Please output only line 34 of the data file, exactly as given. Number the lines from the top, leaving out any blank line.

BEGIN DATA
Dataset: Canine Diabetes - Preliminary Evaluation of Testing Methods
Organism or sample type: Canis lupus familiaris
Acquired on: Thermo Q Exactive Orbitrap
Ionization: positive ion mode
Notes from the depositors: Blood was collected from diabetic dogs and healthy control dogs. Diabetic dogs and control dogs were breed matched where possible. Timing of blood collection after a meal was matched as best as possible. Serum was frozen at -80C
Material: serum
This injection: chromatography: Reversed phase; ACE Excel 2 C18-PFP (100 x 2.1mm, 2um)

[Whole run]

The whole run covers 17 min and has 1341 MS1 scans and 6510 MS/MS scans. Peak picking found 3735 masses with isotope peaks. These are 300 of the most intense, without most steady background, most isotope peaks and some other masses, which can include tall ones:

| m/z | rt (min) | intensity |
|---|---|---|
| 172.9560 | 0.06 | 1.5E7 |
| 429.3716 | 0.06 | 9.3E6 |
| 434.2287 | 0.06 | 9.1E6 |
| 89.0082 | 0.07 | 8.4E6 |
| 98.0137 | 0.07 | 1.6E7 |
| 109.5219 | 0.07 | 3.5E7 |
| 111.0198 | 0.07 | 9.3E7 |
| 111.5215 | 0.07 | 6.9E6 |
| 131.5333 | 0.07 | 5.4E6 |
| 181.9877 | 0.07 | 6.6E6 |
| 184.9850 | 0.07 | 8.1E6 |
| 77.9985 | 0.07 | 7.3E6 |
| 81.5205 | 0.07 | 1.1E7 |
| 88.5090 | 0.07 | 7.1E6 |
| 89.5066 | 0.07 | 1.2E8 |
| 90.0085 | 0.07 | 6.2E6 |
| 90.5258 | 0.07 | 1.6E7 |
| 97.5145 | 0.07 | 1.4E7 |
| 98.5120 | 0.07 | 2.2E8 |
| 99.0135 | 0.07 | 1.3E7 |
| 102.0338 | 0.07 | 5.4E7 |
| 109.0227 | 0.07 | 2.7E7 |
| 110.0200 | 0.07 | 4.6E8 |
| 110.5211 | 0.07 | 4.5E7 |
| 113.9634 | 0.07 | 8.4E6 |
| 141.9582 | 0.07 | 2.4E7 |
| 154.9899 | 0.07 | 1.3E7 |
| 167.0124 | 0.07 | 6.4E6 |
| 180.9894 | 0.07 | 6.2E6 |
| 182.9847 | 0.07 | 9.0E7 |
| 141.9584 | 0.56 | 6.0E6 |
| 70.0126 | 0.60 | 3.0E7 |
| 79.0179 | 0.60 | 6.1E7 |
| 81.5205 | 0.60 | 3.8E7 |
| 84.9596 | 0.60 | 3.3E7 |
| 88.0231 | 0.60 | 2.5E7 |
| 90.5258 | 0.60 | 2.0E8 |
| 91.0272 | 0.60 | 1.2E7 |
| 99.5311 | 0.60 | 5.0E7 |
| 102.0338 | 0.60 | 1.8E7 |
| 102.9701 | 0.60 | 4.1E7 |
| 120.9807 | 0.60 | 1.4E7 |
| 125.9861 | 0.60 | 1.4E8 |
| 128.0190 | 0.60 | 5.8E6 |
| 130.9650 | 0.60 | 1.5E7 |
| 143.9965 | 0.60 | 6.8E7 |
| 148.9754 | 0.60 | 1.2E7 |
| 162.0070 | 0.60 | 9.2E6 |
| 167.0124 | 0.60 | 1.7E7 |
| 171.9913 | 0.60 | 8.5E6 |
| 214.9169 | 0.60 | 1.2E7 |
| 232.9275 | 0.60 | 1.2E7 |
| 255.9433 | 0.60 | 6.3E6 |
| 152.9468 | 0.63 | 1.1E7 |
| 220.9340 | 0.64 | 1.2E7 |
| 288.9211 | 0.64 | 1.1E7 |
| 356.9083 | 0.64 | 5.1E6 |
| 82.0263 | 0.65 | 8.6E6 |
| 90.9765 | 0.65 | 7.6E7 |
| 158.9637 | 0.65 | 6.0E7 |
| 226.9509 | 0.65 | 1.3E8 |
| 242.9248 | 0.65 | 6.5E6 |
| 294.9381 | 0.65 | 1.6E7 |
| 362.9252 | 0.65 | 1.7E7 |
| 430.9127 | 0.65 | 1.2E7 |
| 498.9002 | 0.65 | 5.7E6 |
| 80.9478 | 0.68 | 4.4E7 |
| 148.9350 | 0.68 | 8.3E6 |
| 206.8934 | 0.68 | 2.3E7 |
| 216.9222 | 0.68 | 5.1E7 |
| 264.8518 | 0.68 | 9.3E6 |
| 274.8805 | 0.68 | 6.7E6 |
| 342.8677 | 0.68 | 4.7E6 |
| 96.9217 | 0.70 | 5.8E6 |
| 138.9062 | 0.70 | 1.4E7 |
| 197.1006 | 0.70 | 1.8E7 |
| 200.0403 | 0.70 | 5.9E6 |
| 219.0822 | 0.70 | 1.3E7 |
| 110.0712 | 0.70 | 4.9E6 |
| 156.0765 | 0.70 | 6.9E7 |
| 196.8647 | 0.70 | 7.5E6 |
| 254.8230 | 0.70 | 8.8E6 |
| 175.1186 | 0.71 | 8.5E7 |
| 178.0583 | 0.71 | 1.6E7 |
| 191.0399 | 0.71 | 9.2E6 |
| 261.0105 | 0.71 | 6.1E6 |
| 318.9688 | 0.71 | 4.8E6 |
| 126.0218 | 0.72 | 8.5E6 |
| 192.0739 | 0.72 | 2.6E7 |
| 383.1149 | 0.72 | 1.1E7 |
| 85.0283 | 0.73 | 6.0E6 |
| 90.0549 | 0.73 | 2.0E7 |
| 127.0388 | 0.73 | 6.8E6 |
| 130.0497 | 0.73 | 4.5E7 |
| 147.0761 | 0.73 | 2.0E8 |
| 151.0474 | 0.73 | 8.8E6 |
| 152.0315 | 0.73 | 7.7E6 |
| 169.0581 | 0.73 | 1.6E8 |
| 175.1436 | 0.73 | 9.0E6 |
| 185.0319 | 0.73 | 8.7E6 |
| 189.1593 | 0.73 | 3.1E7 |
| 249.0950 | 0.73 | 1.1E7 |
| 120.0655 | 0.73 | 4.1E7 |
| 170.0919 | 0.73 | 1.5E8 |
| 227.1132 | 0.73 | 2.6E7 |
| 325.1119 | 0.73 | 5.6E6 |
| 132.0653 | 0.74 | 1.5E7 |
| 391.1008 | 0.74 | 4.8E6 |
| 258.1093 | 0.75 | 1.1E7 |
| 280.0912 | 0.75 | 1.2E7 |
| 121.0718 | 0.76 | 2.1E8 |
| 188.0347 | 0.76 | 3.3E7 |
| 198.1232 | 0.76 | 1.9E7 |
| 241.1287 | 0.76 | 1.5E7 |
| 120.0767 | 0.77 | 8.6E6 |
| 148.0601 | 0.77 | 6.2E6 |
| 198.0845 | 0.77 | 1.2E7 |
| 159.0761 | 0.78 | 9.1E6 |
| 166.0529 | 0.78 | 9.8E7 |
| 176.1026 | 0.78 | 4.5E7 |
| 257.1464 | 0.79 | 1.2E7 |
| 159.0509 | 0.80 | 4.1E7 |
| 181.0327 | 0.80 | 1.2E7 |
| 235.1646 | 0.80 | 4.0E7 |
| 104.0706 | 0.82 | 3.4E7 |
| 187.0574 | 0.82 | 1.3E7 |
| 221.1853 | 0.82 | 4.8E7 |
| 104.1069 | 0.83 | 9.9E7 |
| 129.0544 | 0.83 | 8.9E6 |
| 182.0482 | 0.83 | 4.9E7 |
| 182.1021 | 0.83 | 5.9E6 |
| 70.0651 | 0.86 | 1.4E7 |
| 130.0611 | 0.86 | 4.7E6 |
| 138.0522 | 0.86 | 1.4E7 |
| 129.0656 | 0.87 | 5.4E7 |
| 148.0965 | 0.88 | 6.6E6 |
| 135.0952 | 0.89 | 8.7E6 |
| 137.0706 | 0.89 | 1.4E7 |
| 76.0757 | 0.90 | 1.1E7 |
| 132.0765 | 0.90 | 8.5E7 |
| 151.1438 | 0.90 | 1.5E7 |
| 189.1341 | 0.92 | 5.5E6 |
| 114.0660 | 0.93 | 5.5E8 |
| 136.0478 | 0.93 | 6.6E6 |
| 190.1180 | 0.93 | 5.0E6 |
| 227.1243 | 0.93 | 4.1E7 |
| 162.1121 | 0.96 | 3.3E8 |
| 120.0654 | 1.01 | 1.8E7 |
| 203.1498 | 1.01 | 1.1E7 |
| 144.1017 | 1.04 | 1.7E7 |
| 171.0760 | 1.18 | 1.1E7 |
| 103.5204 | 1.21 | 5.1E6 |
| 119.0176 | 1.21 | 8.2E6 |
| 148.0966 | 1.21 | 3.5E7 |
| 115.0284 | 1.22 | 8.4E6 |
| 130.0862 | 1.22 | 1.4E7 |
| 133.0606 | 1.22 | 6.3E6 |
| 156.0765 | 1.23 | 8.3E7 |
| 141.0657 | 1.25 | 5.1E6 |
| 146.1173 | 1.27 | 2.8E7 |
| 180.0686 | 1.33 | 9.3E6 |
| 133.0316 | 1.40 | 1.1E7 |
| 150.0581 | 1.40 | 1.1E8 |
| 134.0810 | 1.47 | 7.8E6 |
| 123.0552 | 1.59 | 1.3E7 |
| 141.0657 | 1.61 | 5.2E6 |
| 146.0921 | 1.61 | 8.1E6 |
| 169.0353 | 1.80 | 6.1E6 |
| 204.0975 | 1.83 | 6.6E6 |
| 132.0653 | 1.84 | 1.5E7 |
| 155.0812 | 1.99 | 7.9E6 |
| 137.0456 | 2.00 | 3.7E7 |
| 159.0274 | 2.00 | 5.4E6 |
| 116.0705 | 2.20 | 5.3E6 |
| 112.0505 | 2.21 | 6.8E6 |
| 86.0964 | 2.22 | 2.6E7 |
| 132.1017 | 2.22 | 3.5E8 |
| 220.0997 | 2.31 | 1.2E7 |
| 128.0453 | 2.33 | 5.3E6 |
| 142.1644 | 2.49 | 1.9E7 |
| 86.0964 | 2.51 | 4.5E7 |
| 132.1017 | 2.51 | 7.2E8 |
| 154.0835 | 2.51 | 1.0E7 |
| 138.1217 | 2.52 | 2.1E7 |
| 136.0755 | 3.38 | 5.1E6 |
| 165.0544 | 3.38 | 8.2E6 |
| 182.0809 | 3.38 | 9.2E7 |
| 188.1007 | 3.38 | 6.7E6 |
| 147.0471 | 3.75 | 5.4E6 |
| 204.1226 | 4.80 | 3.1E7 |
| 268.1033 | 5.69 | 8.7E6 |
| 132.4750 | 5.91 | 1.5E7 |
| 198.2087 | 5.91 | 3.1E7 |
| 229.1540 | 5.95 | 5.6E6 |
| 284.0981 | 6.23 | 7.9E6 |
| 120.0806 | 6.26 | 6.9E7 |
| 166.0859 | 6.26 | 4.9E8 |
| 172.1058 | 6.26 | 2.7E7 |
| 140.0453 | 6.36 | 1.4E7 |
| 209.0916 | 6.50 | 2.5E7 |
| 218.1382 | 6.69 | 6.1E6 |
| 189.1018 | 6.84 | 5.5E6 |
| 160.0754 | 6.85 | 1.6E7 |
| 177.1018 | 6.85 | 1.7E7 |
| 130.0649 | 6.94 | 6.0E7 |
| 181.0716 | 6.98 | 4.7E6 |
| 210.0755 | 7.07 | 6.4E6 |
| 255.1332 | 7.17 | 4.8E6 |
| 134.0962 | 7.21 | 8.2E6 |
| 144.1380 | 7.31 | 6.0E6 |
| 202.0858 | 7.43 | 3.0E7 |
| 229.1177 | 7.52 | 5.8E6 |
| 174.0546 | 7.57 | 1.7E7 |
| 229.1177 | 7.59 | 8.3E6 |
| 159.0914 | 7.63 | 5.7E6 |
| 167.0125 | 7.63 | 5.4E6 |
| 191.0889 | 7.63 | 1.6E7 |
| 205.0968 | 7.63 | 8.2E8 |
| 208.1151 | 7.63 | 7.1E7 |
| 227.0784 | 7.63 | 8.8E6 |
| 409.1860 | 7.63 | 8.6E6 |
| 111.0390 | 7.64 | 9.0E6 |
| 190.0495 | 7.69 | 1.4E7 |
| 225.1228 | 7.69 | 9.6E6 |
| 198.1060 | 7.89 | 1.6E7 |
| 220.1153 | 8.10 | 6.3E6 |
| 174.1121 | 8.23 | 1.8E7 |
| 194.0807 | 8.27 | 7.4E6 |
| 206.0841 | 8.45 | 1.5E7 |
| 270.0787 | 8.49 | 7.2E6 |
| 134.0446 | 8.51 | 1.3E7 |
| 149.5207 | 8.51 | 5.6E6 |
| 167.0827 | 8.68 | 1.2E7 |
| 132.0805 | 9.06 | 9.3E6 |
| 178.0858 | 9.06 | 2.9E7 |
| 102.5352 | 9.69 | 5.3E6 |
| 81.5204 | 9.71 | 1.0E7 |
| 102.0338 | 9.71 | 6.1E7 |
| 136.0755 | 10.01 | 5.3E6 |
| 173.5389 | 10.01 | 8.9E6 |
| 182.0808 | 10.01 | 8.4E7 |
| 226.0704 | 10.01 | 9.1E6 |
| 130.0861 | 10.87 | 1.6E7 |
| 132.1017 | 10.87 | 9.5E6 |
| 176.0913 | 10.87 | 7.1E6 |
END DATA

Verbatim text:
| 110.0200 | 0.07 | 4.6E8 |